Knowing their roles
By ELIZABETH GOLDEN
By ELIZABETH GOLDEN
Swords, shields and masks might seem to have jumped straight out of medieval times, but those items are part of every-day life to members of Heroic Interactive Theatre.
Heroics is a national nonprofit organization dedicated to creating live-action role-playing experiences for the national gaming community.
"It's kind of like playing Dungeons and Dragons," said Levi Gibbons, a senior at Fort Hays State University and projects manager. "Instead of using dice to determine your character's outcome, you act it out."
The LARPing game Life After is a "high fantasy and Steampunk game with a post-apocalyptic theme."
"You are facing a bandit leader who is intent on the contents of your purse," said Nick Cole, an FHSU senior and head of plot. "How do you handle it? The game we play (Life After) has everything from knights in armor to muskets to zombies."
Cole said the story revolves around the characters trying to rebuild their lives.
"This is while dealing with issues over government regulations to, 'That kind sir thinks I look like a tasty snack,' " he said.
Gibbons described the event as a mix between a renaissance fair and improvisational theater.
"It's like you step into a (renaissance) fair," Gibbons said, "except everyone around you is in character and heavily committed to the character."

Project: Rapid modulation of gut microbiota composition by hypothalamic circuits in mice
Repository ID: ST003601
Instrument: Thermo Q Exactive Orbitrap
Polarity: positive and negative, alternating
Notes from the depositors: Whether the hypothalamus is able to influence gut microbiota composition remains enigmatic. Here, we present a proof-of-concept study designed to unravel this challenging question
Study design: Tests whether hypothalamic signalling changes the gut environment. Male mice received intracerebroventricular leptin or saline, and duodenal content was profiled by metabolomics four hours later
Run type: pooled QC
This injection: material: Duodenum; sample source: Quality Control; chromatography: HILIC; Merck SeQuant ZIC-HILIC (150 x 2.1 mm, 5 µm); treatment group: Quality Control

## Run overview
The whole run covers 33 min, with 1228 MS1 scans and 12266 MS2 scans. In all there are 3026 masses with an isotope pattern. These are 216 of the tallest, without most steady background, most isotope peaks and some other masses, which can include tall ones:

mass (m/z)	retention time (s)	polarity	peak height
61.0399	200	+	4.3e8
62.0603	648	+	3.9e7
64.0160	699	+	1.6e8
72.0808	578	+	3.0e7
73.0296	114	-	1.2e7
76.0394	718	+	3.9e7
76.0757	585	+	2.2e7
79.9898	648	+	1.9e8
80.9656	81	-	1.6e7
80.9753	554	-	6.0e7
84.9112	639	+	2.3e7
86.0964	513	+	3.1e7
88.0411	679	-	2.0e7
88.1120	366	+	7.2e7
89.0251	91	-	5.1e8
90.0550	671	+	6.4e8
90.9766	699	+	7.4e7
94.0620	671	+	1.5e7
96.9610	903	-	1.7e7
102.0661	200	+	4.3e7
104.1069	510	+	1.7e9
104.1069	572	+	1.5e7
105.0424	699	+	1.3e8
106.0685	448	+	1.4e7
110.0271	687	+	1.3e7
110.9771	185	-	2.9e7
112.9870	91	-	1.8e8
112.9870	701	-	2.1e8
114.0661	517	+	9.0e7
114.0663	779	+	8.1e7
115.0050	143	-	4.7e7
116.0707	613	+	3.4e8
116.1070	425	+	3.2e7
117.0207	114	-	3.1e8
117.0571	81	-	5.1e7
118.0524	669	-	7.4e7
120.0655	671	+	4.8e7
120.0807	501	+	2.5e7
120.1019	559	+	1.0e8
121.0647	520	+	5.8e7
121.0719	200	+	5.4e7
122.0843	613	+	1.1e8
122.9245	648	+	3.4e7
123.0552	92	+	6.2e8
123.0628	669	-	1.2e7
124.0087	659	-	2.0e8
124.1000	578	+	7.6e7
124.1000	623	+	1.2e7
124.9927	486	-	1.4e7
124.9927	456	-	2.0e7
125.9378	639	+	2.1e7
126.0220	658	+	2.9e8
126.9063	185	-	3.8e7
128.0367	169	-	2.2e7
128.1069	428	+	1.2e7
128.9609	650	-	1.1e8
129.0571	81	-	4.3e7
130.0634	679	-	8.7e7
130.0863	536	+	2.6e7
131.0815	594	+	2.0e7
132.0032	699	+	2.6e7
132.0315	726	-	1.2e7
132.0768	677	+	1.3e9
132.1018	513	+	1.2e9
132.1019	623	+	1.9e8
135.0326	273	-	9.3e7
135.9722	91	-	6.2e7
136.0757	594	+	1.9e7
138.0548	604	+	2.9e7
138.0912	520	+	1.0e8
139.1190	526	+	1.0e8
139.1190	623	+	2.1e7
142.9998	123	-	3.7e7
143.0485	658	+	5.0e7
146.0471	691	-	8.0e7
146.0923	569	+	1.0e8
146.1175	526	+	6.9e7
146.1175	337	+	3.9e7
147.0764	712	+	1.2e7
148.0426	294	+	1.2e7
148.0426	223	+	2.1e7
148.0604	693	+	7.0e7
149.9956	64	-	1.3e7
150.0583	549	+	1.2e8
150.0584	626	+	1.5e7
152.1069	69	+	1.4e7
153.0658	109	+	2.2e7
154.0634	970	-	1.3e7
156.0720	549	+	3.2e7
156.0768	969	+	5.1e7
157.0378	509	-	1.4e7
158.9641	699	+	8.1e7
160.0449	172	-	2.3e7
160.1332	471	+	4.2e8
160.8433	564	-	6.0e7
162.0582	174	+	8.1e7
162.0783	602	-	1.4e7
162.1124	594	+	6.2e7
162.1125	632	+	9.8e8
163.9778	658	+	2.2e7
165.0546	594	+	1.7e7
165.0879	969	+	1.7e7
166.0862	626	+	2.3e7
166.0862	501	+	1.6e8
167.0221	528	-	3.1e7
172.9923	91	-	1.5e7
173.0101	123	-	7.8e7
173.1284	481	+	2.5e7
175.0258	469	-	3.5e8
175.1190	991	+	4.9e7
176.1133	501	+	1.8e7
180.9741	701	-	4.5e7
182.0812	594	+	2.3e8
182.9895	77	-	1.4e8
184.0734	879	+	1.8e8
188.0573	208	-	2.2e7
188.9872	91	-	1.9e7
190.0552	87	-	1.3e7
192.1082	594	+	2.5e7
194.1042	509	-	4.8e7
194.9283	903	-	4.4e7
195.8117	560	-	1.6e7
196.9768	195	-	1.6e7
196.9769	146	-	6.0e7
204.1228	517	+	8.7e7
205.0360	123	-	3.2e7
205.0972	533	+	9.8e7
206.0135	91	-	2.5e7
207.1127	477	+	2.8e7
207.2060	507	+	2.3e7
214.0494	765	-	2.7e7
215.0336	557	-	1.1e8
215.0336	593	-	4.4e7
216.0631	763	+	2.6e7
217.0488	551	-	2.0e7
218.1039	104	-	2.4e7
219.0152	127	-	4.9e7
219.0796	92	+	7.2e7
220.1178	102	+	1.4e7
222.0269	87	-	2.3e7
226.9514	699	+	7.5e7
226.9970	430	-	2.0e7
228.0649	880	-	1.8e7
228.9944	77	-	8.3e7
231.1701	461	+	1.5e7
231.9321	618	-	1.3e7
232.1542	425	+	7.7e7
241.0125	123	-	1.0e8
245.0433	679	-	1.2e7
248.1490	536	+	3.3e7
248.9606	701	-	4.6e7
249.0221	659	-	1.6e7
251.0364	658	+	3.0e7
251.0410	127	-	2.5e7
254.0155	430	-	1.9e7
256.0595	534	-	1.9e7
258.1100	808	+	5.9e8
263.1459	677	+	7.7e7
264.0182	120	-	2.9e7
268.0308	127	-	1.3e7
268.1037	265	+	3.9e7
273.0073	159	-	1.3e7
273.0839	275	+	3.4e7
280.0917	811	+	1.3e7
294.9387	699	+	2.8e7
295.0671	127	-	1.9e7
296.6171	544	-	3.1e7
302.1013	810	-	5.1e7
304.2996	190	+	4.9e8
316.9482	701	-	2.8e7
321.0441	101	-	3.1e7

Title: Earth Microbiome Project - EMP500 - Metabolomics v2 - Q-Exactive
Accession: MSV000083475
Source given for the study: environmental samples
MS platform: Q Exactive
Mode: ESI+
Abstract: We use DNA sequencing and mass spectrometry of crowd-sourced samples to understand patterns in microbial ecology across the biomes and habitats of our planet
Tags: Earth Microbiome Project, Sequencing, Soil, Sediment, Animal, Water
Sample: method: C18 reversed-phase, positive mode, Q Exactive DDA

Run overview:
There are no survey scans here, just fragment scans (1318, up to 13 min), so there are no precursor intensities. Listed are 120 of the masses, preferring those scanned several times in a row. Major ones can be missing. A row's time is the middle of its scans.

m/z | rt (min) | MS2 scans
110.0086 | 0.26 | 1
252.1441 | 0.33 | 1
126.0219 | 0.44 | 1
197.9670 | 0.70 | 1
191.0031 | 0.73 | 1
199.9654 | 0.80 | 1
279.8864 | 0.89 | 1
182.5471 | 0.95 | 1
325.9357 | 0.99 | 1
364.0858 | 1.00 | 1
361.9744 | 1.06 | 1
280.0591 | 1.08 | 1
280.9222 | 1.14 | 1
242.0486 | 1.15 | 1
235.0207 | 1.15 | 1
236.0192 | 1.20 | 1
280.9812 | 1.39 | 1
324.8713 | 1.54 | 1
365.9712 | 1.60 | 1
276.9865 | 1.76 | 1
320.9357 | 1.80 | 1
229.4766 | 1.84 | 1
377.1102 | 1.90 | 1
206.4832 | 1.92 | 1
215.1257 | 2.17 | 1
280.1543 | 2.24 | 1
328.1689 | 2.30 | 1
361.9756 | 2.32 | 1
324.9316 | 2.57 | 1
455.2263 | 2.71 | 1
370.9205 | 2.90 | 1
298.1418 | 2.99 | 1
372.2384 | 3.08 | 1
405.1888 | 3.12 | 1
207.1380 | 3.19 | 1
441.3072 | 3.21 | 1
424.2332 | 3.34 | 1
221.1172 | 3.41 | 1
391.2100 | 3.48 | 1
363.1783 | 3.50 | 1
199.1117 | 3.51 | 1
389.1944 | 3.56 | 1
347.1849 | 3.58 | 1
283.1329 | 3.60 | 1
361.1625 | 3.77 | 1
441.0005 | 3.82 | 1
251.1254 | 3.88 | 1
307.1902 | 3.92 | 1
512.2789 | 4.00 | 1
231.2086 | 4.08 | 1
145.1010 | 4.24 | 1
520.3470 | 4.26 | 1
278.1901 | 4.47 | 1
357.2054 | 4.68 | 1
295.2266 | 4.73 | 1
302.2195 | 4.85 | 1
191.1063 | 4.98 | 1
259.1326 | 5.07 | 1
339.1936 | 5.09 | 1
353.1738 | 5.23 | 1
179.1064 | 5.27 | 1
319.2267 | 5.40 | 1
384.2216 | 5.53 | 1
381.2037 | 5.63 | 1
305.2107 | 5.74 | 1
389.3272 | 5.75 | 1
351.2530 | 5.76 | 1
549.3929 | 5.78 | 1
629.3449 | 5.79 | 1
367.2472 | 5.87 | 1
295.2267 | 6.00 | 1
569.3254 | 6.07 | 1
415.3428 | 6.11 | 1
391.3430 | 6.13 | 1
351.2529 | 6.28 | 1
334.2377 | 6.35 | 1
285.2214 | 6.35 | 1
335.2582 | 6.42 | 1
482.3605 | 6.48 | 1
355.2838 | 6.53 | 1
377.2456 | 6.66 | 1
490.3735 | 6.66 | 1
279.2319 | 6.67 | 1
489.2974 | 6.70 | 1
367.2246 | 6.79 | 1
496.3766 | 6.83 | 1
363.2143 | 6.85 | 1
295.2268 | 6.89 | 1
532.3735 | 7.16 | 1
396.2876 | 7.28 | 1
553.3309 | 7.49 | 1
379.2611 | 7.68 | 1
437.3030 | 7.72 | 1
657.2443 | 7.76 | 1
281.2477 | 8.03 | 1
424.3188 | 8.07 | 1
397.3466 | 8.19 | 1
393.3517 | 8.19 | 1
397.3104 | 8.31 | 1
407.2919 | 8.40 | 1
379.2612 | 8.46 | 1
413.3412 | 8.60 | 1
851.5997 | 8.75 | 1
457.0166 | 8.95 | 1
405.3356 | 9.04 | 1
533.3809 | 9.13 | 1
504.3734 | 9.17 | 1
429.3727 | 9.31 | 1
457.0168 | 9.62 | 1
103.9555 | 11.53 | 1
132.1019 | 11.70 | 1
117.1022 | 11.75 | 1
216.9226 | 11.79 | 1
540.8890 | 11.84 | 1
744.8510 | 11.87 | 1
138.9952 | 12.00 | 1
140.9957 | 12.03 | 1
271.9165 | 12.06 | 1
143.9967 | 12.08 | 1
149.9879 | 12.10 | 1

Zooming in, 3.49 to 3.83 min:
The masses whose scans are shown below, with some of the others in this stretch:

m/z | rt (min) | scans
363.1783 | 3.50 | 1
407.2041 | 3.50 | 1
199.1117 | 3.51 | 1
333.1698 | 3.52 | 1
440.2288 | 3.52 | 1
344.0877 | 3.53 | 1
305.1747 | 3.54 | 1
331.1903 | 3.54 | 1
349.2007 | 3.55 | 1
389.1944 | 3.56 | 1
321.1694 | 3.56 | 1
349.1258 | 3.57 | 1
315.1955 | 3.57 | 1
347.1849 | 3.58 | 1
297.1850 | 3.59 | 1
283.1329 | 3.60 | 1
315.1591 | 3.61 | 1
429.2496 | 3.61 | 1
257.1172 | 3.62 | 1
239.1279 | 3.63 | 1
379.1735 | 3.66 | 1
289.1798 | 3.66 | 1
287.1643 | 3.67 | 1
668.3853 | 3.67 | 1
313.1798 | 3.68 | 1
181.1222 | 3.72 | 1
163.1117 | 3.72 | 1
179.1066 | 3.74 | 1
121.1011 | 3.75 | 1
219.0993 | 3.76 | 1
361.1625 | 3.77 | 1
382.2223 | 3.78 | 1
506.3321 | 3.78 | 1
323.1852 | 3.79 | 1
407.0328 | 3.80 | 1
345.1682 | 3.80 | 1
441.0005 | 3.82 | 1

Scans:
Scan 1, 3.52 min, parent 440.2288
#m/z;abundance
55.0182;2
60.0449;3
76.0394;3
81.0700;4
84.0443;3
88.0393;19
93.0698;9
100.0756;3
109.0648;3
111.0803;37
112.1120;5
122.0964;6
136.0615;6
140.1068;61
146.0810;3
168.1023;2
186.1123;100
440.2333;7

Cole said everyone makes up his or her own character based on information he provides to the participants about the world.
"It's all about how much you know and how much you can create," he said. "We have players that are tribal leaders, and we have others that their only goal in life is to set things on fire."
Life After took place Feb. 8 at Frontier Park in Hays. The event lasted from 9:30 a.m. to 10 p.m. Events vary from four-hour fighter practices and full-day sessions to full-weekend events, hosted at Kirwin Lake.
"People do get really into the character," Cole said. "At one of our weekend events, I was so in character, I got hypothermia. I don't recommend anyone takes it that far."
Quincy Rayls, a KAMS student at FHSU, has attended several shorter events, but this was her first all-day event.
As the only girl involved, she knew several of the guys through mutual friends.
"We always have a blast," Rayls said. "I play a dark elf. She's kind of irritable and standoffish. I played characters similar to her in Dungeons and Dragons, and thought it would be really cool to physically play her. So, I picked her name and developed her back story. All of the characters have back stories. They're like real people."
The next event will be a two-day event March 28 to 30 at Camp Hansen. Anyone is welcome to attend. For more information, email email@example.com.